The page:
Most importantly, our work involves helping people to believe that they can change – which often means giving someone a first, second and tenth chance to see change become a reality.
Trevor*, a former heroin addict, is now living independently in the community. His reputation before coming to Langley was as the most prolific burglar in his neighbourhood. “I had been in and out of prison so many times and I heard that Langley was a place that would help me stop offending. I was not sure what to expect but – well – being here is so much better than I could have imagined.” He is now heroin-free, holding down a job and providing for his young daughter.
What the church can do
Team K was deeply motivated by God’s love to reach out to those broken, marginalised and on the edges of society. The need to do this hasn’t gone away. Those leaving prison, despite having served their sentences, still often face marginalisation, rejection and fear from communities, and that sometimes includes churches.
Yet churches play an invaluable role in this work. From praying, to providing project chaplains and volunteers to giving, they get involved and respond to Jesus’ call to support the ‘least of these’ (Matthew 25). We in turn help churches with how to engage with former offenders and provide training and supervision for our volunteers.
Responding to God’s nudge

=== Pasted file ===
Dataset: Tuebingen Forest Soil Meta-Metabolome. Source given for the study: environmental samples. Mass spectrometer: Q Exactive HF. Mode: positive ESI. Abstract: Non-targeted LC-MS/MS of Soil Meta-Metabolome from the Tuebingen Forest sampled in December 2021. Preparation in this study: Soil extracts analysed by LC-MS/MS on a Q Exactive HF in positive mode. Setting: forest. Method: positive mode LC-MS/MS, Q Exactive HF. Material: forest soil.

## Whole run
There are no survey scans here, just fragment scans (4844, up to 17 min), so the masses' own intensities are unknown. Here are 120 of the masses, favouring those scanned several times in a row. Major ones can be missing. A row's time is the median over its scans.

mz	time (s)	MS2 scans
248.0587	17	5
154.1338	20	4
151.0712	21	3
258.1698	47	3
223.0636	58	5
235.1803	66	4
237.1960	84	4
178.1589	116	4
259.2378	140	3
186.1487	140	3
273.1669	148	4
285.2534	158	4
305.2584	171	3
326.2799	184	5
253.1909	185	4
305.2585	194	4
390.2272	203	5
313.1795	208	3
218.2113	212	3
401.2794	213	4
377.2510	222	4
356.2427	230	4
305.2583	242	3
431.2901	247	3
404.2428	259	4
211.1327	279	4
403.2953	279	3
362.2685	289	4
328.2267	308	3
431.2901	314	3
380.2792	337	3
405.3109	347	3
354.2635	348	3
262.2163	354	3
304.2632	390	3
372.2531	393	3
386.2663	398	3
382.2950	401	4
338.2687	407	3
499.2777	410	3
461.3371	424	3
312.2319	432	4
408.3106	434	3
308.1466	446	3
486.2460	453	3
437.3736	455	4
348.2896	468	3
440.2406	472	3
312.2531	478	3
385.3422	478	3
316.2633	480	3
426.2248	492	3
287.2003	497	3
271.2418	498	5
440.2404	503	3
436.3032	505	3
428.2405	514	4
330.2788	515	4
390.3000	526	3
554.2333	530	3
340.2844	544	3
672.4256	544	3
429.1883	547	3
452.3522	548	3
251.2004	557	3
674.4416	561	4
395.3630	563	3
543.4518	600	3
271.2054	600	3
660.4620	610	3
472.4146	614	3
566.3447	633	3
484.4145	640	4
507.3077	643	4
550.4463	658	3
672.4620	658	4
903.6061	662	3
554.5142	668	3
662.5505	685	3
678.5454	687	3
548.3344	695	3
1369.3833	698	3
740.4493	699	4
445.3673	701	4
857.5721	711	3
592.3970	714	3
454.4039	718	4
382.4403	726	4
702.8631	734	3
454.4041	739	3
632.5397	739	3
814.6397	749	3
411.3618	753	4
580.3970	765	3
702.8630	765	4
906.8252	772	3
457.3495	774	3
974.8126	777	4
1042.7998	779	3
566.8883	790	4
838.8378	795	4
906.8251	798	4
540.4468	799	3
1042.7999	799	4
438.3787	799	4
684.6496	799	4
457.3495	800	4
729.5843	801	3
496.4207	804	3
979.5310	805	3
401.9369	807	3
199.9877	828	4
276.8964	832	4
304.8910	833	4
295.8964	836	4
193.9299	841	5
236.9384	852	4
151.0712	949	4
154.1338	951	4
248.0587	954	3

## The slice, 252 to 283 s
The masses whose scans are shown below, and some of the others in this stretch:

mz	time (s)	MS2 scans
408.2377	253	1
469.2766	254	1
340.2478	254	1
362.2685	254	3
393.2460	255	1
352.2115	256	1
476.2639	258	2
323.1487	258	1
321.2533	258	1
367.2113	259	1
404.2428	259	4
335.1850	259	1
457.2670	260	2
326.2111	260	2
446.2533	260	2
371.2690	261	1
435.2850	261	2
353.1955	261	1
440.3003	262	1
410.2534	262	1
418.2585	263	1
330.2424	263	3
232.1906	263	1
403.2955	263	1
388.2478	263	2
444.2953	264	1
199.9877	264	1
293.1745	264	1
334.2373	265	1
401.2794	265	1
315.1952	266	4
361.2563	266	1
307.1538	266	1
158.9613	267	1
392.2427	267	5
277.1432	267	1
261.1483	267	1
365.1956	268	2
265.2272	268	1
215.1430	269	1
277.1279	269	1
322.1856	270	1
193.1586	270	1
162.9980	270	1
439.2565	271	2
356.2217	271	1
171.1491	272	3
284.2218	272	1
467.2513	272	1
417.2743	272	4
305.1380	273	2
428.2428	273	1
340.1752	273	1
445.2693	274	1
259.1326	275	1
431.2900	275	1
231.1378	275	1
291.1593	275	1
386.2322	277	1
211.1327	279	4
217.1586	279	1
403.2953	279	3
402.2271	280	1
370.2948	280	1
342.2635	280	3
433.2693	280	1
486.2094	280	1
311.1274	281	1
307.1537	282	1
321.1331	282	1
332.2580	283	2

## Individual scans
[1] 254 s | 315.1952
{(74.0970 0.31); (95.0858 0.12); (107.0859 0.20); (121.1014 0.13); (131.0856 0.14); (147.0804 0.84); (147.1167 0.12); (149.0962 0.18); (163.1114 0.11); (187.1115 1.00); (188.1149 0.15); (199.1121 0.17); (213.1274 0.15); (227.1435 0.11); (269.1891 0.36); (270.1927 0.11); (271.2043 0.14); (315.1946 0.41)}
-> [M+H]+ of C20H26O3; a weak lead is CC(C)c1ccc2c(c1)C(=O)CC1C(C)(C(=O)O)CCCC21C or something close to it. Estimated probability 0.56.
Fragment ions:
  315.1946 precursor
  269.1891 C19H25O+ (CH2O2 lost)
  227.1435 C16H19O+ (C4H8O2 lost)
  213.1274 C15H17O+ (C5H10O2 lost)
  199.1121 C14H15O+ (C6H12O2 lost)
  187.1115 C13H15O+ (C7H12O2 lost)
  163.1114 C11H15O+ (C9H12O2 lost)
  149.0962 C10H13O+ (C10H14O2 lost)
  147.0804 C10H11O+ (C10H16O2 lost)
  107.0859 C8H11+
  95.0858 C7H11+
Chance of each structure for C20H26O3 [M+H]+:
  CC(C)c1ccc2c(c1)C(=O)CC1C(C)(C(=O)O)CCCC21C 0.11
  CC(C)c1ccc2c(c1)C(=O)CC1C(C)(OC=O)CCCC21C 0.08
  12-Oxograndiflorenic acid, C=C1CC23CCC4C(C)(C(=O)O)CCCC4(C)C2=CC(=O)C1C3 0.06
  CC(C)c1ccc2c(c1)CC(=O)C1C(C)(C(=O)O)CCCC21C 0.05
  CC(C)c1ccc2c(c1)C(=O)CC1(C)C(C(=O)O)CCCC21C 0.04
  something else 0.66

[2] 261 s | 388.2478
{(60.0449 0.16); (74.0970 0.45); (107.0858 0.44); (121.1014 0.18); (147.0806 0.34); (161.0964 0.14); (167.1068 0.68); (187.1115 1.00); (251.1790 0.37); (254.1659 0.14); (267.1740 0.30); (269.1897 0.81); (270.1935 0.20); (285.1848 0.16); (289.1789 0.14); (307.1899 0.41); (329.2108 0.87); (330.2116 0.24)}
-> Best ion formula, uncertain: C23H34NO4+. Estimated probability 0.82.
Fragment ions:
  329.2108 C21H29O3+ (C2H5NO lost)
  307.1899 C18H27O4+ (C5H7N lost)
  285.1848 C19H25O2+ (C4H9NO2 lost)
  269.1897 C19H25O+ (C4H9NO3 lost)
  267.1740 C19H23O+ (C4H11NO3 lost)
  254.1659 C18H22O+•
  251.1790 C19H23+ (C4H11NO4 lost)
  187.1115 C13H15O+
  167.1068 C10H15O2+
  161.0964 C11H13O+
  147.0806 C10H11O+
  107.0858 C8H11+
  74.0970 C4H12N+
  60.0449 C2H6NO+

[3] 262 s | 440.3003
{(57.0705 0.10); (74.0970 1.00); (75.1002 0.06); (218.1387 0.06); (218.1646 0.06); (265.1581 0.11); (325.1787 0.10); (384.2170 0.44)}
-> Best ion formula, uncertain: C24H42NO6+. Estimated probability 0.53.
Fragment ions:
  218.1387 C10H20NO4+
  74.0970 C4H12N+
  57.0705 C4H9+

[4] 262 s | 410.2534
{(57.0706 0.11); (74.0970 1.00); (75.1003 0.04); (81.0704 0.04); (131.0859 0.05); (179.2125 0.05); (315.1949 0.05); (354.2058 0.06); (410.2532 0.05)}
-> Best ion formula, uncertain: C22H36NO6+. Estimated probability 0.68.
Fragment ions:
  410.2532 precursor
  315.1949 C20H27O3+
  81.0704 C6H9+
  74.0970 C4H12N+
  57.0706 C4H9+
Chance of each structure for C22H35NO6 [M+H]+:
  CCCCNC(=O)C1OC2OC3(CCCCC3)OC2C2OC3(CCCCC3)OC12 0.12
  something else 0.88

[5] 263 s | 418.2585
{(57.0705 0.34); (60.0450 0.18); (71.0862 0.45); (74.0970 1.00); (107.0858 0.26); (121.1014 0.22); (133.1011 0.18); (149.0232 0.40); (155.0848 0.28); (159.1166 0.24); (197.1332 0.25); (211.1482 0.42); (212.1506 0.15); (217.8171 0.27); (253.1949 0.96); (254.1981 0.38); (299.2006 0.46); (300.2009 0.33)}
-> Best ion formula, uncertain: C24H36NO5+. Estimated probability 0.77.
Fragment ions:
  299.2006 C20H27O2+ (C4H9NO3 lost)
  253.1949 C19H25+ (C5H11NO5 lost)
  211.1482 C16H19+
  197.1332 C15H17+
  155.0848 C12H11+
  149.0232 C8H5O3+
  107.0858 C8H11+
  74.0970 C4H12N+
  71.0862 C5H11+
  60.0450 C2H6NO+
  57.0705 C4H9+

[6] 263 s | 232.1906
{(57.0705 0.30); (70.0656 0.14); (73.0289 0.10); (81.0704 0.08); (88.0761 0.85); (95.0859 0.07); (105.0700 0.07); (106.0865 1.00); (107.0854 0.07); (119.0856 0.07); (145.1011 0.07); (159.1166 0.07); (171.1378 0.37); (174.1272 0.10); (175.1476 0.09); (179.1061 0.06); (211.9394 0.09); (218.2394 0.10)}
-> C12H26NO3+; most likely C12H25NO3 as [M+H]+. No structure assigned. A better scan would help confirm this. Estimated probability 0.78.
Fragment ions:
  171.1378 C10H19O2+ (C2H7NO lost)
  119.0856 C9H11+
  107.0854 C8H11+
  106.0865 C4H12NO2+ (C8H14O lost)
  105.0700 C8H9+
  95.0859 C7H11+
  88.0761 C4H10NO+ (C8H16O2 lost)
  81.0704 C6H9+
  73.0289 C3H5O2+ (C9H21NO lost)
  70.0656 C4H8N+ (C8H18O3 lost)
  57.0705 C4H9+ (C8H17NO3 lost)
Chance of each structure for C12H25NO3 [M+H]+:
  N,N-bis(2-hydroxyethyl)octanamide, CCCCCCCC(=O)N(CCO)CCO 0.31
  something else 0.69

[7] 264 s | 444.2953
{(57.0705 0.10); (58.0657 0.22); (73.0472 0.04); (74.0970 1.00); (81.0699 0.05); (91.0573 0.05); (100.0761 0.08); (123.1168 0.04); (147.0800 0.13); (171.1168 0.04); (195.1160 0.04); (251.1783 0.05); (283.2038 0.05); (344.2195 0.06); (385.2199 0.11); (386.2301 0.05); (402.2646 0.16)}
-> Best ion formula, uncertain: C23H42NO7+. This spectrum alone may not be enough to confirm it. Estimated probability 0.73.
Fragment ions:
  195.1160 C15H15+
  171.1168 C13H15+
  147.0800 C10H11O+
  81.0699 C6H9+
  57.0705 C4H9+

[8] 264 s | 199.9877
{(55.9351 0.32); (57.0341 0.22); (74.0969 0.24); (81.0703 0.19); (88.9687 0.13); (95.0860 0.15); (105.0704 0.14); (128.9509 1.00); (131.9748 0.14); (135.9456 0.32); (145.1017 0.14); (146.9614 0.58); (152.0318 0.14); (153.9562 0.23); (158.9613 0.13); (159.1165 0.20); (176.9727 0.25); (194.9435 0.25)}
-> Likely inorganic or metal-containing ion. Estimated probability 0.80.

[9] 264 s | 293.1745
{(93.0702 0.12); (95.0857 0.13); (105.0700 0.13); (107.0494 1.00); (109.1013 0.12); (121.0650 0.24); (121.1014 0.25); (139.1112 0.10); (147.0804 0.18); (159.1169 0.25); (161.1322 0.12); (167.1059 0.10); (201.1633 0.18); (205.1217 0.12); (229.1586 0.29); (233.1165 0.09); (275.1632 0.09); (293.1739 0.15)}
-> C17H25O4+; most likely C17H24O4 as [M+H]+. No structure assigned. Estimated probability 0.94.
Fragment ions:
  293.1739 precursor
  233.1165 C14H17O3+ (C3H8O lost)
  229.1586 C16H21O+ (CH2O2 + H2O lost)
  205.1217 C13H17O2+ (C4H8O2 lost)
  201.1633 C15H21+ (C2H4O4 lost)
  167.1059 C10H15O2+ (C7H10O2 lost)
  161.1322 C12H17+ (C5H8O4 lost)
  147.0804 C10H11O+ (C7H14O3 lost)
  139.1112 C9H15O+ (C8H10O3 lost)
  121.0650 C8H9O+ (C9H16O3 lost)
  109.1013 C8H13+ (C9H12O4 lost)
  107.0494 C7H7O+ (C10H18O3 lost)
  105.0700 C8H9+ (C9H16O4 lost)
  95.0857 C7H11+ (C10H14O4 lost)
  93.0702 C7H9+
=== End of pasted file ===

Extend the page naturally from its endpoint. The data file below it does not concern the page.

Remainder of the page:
Have you felt shocked or saddened as you read this, particularly when hearing about the state of our prisons? Have you felt that ‘still small voice’ saying ‘it’s time’? You might be being nudged to pray, give or volunteer.
If you are a local church with a passion to help people, we would love to hear from you. We have projects in: Bedford, Bradford, Bury, Cheltenham, Coventry, Fleetwood, Lancaster, London, Luton, Northampton, Medway, Rochdale, Somerset, Wakefield and Winchester.
We also need church support around the three prisons where we run Challenge to Change: HMP Guys Marsh (Dorset), HMP Haverigg (Millom) and HMP Ranby (Nottinghamshire).
To find out more information, email firstname.lastname@example.org or visit www.langleyhousetrust.org.
Samantha Waterton is the Head of Communications at Langley House Trust
*names changed to protect identity
1. Statistics taken from Bromley Briefings Prison Factfile, Autumn 2016.
Taken from Prison Hope, a partnership of denominations, prison chaplains and organisations involved with prisoners, former prisoners and their families.
We pray for those in prison
Who have given up hope of a different life.
We pray for the victims of crime
Who cannot shake off their fear.
We pray for those who work in prison
Who are overwhelmed by their task.
Unite us all in the power of your love,
Your justice and your mercy,
Through our Lord and Saviour
Written by Mother Susie Simpson, Managing Chaplain, HMP/YOI Isis